Resilience: Kicking an Addiction
Ceasing an addiction is SO VERY DIFFICULT. In order to succeed, I think you really have to want to do it. It has to be on the heels of a transformative experience – you know, one of those experiences that causes you to sit back and take a good hard look at your life.
I’m trying to stop with the coffee. Not caffiene – but coffee. It’s been the bane of my existence since my early teaching days back in the mid 80’s. That’s where it started actually, with that horrible Folger’s type of brewed coffee the school provided.
There is so much evidence out there that coffee just isn’t that good for you, though, if you look. Some researchers contend that coffee is good for you. I would question that assertion. I also wonder who is paying for those studies. I know it’s not as harmful as say, cigarettes or cocaine or meth or something like that, but are we sure about that?
“just one caffeinated drink – whether it’s a soft drink, caffeinated tea or coffee – will put your body on the caffeine rollercoaster. When you consume caffeine, the drug begins its effects by initiating uncontrolled neuron firing in yourbrain, according to Stephen Cherniske in his book, Caffeine Blues. This excess neuron activity triggers your pituitary gland to secrete a hormone that tells your adrenal glands to produce adrenalin.” excerpt from The Hidden Dangers of Caffeine NaturalNews.com
So while I know that coffee causes me no end of stomach problems, and certainly hypes me up, making me talk like Twitchy the Squirrel from the movie Hoodwinked when I have the caffeinated variety – the plain and simple fact is, I like the taste of coffee. I like the social aspects of meeting a friend for coffee. I have no end of emotional attachment to pie and coffee.
Yet, it really torks me off when Starbuck’s refuses to brew decaf in the afternoon (isn’t that when most people want decaf?) and insist instead on giving you a decaf espresso drink? Think there’s more caffeine in that? You bet there is. A few years back Starbuck’s was in hot water for spiking their tea products with extra stimulants, so I don’t put anything past them. They are as bad as the cigarette companies when it comes to addicting people….. and when coffee houses in general started charging about $4 for lattes. Another good reason in the ‘quit’ category.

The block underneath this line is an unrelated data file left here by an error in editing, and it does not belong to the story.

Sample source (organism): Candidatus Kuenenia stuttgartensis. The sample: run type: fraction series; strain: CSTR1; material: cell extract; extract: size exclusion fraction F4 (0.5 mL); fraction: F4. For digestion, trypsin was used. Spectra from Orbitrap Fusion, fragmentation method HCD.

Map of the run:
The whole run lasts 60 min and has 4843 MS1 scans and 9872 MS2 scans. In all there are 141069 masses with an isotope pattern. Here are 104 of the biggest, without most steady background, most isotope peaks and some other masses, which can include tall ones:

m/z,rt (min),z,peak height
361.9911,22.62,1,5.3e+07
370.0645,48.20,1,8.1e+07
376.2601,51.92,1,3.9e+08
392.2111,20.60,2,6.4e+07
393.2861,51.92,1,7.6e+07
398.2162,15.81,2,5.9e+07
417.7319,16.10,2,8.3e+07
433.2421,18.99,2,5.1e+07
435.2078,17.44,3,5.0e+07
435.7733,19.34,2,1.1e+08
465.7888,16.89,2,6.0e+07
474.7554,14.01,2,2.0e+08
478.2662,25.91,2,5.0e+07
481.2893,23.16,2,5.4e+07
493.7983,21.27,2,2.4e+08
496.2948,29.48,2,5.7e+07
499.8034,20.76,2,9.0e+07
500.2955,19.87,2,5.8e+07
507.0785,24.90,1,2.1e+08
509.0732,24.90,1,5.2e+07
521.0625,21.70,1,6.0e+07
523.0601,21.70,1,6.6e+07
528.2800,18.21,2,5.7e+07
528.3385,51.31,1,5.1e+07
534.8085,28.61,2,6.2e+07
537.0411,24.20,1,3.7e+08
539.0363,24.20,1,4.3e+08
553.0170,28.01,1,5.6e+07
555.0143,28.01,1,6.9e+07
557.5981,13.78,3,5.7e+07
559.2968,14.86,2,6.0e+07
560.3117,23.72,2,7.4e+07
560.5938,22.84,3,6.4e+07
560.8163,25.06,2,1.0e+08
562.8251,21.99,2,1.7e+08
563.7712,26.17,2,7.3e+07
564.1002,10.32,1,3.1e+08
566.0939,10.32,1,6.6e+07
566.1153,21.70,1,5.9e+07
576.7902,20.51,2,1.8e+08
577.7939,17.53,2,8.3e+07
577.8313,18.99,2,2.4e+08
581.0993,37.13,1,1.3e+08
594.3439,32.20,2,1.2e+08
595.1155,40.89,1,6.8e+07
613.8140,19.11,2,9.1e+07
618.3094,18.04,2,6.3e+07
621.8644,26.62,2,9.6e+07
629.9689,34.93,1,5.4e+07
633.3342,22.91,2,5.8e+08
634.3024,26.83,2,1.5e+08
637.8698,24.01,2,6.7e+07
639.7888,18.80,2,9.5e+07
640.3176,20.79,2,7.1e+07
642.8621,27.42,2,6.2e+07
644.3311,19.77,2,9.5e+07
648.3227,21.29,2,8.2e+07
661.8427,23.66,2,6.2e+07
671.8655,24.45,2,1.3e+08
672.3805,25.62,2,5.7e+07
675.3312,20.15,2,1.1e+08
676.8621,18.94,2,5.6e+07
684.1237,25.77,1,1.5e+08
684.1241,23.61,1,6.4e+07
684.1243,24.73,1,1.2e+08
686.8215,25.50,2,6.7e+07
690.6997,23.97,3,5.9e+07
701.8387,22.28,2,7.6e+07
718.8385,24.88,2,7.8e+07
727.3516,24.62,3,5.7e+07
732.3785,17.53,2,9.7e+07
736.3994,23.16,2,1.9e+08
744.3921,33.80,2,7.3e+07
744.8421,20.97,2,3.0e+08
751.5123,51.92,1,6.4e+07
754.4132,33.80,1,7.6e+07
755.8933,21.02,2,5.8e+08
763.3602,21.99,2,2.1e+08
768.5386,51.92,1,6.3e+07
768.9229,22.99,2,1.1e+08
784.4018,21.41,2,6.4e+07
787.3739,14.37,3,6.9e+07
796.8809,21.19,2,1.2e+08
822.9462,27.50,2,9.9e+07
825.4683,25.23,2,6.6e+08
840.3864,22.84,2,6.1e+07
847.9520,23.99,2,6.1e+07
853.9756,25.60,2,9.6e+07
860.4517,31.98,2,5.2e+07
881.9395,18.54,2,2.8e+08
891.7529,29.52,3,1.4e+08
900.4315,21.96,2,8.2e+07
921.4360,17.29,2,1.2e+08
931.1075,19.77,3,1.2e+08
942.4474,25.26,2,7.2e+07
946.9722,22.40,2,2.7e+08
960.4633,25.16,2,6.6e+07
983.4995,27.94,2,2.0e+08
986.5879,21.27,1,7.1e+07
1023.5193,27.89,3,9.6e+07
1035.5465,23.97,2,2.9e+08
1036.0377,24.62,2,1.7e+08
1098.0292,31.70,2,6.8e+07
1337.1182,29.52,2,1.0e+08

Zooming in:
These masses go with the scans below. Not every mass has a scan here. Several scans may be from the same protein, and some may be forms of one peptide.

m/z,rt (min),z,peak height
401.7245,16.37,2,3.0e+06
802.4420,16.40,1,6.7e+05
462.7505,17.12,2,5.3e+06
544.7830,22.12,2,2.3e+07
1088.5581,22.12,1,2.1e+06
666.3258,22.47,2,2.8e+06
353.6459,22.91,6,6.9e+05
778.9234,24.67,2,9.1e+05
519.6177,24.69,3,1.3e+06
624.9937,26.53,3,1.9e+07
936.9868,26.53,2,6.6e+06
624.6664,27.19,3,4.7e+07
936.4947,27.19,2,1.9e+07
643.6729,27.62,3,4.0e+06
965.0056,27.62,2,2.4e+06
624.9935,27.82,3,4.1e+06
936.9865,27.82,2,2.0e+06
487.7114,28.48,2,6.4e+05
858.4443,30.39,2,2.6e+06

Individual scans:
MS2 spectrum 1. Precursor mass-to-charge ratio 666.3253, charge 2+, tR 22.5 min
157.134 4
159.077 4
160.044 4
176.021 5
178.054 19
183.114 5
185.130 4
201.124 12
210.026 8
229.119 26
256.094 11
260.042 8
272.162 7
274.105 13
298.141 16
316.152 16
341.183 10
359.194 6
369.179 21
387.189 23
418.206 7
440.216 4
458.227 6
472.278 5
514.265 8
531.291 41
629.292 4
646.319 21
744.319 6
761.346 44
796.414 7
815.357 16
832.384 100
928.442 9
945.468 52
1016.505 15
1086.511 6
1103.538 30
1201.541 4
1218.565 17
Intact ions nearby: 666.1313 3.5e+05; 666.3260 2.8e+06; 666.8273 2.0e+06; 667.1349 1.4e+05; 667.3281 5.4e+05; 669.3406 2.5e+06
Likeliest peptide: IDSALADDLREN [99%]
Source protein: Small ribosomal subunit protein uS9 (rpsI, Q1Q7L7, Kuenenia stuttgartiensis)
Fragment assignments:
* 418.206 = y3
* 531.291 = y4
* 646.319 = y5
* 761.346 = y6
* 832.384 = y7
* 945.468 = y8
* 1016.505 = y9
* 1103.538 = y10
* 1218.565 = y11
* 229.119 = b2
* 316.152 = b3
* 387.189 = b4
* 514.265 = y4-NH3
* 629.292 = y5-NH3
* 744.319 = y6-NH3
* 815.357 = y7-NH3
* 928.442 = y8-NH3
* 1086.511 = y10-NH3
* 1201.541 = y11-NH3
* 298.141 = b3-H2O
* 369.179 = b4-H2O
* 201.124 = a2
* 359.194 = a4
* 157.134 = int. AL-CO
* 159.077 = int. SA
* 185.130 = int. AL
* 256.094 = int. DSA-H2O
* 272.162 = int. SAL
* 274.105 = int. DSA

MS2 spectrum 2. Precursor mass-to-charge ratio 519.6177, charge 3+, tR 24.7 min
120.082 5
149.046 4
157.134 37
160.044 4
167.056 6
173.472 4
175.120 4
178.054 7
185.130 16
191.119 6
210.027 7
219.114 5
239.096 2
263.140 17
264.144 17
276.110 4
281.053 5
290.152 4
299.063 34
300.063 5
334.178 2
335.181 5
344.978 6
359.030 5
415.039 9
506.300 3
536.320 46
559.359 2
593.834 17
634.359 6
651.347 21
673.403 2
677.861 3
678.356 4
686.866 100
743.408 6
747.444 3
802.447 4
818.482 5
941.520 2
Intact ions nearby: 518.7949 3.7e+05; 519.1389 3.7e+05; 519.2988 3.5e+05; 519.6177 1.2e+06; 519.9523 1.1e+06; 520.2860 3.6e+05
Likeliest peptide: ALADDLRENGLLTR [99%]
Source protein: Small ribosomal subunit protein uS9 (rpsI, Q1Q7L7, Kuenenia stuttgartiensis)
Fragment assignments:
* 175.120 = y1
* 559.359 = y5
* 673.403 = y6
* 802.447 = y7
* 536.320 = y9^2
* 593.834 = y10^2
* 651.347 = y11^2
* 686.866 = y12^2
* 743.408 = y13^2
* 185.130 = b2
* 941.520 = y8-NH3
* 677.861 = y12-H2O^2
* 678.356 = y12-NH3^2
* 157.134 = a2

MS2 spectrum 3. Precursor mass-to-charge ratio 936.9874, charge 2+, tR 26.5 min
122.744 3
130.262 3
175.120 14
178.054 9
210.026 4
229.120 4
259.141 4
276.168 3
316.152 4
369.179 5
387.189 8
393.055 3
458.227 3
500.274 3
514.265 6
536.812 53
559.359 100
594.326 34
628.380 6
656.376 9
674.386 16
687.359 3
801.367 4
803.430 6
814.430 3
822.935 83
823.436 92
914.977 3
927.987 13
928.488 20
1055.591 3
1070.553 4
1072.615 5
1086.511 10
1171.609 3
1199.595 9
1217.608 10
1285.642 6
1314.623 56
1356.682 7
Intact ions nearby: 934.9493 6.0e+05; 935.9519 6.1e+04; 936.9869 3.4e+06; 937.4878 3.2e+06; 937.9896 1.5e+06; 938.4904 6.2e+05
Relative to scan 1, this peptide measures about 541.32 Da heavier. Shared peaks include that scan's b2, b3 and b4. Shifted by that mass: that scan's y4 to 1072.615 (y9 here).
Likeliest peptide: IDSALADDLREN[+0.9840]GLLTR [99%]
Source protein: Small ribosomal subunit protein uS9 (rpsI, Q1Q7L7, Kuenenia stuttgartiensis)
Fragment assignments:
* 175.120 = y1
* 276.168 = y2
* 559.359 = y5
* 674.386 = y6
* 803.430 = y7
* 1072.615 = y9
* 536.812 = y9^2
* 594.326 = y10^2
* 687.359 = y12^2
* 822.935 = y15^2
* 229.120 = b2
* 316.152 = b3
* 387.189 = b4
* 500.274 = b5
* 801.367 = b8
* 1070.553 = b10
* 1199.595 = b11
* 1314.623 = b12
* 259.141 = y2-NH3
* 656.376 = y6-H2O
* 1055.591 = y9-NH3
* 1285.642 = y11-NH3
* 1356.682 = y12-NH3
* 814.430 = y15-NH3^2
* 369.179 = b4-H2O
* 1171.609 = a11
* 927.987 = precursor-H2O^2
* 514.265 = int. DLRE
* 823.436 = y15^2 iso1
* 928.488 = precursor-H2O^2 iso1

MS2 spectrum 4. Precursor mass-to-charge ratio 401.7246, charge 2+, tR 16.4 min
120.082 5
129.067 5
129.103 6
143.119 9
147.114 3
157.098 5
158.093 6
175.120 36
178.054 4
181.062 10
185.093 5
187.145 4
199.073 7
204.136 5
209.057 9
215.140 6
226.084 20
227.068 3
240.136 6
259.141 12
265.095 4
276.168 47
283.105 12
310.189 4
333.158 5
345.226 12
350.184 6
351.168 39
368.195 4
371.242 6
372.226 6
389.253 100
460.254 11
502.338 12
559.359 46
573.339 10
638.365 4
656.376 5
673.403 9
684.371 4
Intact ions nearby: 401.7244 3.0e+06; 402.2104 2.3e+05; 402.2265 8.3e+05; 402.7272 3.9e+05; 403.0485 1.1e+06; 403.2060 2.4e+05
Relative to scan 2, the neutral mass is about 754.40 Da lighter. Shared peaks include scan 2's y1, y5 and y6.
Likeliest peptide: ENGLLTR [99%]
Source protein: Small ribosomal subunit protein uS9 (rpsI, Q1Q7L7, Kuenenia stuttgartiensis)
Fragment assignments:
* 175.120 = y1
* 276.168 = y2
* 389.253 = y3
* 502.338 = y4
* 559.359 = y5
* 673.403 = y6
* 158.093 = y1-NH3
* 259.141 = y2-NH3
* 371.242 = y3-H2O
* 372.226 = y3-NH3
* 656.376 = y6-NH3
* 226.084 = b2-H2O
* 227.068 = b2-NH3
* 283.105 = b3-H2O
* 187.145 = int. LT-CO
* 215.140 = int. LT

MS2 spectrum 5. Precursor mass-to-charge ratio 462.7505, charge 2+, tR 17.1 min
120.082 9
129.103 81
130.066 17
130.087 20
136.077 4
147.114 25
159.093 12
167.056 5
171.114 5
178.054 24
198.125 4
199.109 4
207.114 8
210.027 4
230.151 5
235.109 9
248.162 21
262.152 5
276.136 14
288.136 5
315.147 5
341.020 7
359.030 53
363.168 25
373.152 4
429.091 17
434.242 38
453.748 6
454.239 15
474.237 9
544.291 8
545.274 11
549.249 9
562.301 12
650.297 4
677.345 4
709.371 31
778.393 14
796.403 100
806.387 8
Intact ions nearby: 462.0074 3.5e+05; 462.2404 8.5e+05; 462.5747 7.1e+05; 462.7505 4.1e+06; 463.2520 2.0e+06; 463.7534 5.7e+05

So, how can I go about this in the most successful way possible?
The first part, I”m finding is behavioral. I have to stop habitually going to coffee houses. There are enough tea houses in this area that if I really want a suitable place to get out and visit with my friends, a tea house will suffice. And, I can start limiting my coffee intake at home, by being really really disciplined, and making a smaller pot of coffee the night before, setting the automatic brew feature on my pot. Maybe I should get one of those “coffee for one” setups.
The second part has to be mindfulness. I have to be attentive to the way I think about coffee, and the way I treat coffee. Think of all the money I would save if I do not drink it at all.
And the reason I’m putting it out there for you all to bear witness to? If you all know about it, then I HAVE to hold myself accountable. I don’t want one of you to catch me drinking coffee now that I’ve told you I’m trying to quit.
Have you ever tried to quit an addiction? How did that go? What was successful for you? I’d love to hear what you experienced.